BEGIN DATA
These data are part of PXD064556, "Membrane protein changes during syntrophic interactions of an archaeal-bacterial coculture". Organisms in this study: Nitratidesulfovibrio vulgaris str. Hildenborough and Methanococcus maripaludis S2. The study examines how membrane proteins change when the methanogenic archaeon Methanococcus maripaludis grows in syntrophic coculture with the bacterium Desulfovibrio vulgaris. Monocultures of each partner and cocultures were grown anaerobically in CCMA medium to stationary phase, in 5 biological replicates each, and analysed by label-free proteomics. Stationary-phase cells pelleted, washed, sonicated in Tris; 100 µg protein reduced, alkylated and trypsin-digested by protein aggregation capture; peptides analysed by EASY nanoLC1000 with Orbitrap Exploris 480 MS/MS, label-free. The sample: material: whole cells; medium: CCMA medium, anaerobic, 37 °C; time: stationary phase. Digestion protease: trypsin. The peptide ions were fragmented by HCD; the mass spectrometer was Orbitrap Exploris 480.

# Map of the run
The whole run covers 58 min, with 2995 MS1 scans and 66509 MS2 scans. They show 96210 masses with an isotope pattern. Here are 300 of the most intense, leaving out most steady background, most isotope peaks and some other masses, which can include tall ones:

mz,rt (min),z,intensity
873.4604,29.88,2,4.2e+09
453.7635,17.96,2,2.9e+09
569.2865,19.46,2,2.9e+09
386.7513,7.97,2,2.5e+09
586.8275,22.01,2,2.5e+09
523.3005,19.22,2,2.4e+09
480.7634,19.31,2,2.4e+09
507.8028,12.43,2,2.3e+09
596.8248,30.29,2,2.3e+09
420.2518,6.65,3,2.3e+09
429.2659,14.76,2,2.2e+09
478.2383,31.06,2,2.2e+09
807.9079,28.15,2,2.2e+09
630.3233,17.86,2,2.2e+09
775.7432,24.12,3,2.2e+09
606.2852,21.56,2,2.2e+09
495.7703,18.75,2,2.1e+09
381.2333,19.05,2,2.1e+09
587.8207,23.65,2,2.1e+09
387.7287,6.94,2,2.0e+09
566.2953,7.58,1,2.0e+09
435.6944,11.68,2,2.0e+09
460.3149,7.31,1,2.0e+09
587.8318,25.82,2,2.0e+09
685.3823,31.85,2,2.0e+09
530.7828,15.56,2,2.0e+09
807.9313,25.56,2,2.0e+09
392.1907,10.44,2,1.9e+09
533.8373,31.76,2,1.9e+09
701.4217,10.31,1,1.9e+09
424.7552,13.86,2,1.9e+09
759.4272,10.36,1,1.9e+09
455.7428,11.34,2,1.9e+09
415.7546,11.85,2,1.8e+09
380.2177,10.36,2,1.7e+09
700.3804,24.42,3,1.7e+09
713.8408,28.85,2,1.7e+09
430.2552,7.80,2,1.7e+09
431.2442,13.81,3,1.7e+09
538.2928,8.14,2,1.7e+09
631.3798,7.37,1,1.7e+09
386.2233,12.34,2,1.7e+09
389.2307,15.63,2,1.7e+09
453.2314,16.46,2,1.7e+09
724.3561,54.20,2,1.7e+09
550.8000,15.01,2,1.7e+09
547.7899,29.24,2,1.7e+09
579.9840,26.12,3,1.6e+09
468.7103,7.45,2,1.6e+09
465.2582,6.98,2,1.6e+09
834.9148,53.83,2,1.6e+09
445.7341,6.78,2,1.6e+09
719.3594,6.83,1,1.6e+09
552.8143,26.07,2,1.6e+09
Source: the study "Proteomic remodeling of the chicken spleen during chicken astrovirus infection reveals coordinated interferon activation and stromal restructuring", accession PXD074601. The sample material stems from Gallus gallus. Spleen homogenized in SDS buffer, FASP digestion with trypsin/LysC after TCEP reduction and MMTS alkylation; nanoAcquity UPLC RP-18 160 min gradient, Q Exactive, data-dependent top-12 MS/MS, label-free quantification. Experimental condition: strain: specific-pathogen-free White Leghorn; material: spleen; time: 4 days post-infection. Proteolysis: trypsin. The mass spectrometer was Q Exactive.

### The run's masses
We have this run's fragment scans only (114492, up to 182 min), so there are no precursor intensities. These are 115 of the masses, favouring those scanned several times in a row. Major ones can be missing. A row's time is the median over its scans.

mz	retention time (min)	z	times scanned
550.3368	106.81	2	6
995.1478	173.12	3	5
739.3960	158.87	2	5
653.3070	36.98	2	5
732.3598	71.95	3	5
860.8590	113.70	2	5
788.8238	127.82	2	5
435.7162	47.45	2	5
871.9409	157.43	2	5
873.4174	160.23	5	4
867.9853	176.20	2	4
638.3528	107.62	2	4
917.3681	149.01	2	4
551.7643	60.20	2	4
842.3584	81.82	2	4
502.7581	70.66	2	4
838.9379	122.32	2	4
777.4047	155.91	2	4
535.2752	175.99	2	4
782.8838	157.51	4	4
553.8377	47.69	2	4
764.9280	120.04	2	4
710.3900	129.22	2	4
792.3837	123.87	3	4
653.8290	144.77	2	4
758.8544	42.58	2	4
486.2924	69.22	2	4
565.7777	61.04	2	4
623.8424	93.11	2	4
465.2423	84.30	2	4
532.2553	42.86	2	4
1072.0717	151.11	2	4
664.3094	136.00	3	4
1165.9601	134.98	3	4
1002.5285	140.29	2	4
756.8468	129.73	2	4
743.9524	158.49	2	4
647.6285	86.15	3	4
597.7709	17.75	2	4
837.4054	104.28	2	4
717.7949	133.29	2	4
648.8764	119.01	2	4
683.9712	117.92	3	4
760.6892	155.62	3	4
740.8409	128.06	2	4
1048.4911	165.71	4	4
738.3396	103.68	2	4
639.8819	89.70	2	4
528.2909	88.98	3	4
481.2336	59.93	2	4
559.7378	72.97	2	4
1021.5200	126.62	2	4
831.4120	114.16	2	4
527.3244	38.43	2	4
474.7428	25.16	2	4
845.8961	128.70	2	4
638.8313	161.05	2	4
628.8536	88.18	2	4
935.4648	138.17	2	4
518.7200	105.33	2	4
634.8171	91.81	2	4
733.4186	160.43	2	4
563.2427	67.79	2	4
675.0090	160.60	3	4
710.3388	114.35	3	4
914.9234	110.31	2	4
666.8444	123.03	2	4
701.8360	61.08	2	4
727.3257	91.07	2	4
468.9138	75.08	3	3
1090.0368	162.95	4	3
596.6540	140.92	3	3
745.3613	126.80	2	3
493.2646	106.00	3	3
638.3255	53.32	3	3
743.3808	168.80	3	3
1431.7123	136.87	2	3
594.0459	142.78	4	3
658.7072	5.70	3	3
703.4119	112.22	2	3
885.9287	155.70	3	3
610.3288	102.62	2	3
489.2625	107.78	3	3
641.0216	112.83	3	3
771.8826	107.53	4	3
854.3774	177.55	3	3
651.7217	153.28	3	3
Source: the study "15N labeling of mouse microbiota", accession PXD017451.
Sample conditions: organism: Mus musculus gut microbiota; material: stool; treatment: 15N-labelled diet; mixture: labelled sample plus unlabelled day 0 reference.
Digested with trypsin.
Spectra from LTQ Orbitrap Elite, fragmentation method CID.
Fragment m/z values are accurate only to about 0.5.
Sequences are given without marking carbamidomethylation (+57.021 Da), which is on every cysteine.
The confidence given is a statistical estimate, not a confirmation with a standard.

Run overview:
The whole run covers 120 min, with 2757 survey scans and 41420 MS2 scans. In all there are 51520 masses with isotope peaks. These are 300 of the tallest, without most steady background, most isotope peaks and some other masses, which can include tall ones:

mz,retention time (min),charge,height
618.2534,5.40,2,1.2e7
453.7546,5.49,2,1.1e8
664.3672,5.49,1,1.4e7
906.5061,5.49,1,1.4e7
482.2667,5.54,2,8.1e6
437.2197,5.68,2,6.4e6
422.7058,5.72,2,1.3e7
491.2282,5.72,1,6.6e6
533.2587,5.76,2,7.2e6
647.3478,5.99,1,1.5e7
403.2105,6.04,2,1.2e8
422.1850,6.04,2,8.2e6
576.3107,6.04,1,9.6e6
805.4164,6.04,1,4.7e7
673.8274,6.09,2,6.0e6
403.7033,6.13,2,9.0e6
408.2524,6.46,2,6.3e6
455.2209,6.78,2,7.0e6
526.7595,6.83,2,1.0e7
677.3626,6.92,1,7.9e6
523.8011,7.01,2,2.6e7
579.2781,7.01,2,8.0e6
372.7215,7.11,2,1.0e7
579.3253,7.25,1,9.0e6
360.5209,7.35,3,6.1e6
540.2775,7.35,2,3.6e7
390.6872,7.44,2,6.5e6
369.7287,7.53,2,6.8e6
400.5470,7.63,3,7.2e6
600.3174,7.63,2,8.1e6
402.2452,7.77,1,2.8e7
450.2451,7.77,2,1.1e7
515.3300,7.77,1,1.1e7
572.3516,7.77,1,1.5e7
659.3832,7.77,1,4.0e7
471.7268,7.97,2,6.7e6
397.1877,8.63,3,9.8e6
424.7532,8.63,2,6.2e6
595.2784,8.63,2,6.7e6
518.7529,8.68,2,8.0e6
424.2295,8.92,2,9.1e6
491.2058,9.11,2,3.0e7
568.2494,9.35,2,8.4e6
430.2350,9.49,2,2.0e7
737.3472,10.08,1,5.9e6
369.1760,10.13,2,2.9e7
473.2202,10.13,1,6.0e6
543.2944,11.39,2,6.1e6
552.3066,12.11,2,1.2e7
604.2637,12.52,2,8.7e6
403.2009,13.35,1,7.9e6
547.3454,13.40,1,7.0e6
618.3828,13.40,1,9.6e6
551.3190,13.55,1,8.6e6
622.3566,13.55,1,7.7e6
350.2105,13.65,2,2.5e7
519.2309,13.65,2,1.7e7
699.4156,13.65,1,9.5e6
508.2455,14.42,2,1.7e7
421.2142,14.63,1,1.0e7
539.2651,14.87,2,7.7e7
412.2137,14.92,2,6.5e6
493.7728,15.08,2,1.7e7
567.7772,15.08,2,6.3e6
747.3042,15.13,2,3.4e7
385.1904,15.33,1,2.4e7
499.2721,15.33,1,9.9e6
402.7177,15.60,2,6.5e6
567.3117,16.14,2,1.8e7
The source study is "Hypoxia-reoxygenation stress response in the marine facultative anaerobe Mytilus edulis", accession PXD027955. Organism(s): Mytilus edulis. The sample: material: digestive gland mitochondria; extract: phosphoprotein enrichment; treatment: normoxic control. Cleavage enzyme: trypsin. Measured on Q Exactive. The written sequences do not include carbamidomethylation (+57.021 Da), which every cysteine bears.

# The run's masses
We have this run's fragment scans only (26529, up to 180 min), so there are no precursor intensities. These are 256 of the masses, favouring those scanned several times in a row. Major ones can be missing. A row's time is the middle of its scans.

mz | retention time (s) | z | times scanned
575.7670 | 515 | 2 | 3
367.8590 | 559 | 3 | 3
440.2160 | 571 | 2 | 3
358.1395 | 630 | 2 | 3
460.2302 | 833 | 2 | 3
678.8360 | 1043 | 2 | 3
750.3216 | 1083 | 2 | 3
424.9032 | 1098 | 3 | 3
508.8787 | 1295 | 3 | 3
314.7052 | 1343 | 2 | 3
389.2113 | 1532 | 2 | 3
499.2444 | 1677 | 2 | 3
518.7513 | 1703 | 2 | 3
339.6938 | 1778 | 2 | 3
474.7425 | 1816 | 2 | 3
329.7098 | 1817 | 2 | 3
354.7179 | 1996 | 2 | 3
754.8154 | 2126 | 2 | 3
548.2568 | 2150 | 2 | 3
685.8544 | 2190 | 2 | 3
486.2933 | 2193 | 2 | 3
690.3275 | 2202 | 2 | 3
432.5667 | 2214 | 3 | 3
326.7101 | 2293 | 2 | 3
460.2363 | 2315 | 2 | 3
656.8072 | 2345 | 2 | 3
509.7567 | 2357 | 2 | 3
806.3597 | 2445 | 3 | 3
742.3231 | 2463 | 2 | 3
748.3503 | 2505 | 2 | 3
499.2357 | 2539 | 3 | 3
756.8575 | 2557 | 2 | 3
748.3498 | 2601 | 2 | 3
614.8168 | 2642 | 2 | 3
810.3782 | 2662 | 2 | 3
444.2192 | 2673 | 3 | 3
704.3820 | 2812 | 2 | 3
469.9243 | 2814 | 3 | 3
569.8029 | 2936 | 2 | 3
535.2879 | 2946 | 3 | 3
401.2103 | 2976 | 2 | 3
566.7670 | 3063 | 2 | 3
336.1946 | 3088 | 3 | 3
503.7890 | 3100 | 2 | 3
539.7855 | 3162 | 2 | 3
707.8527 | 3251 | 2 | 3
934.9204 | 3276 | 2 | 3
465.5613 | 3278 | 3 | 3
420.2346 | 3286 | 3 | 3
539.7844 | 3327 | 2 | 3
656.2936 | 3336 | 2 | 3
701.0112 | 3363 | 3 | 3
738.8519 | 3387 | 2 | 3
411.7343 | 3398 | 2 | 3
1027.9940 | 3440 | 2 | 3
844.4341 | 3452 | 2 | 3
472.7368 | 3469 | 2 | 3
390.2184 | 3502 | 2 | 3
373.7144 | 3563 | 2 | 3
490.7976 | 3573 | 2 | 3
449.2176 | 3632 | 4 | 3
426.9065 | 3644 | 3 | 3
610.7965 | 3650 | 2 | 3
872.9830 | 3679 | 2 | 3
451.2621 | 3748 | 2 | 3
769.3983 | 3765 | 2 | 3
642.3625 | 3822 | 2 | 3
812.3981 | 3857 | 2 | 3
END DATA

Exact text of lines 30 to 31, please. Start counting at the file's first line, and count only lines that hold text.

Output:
530.7828,15.56,2,2.0e+09
807.9313,25.56,2,2.0e+09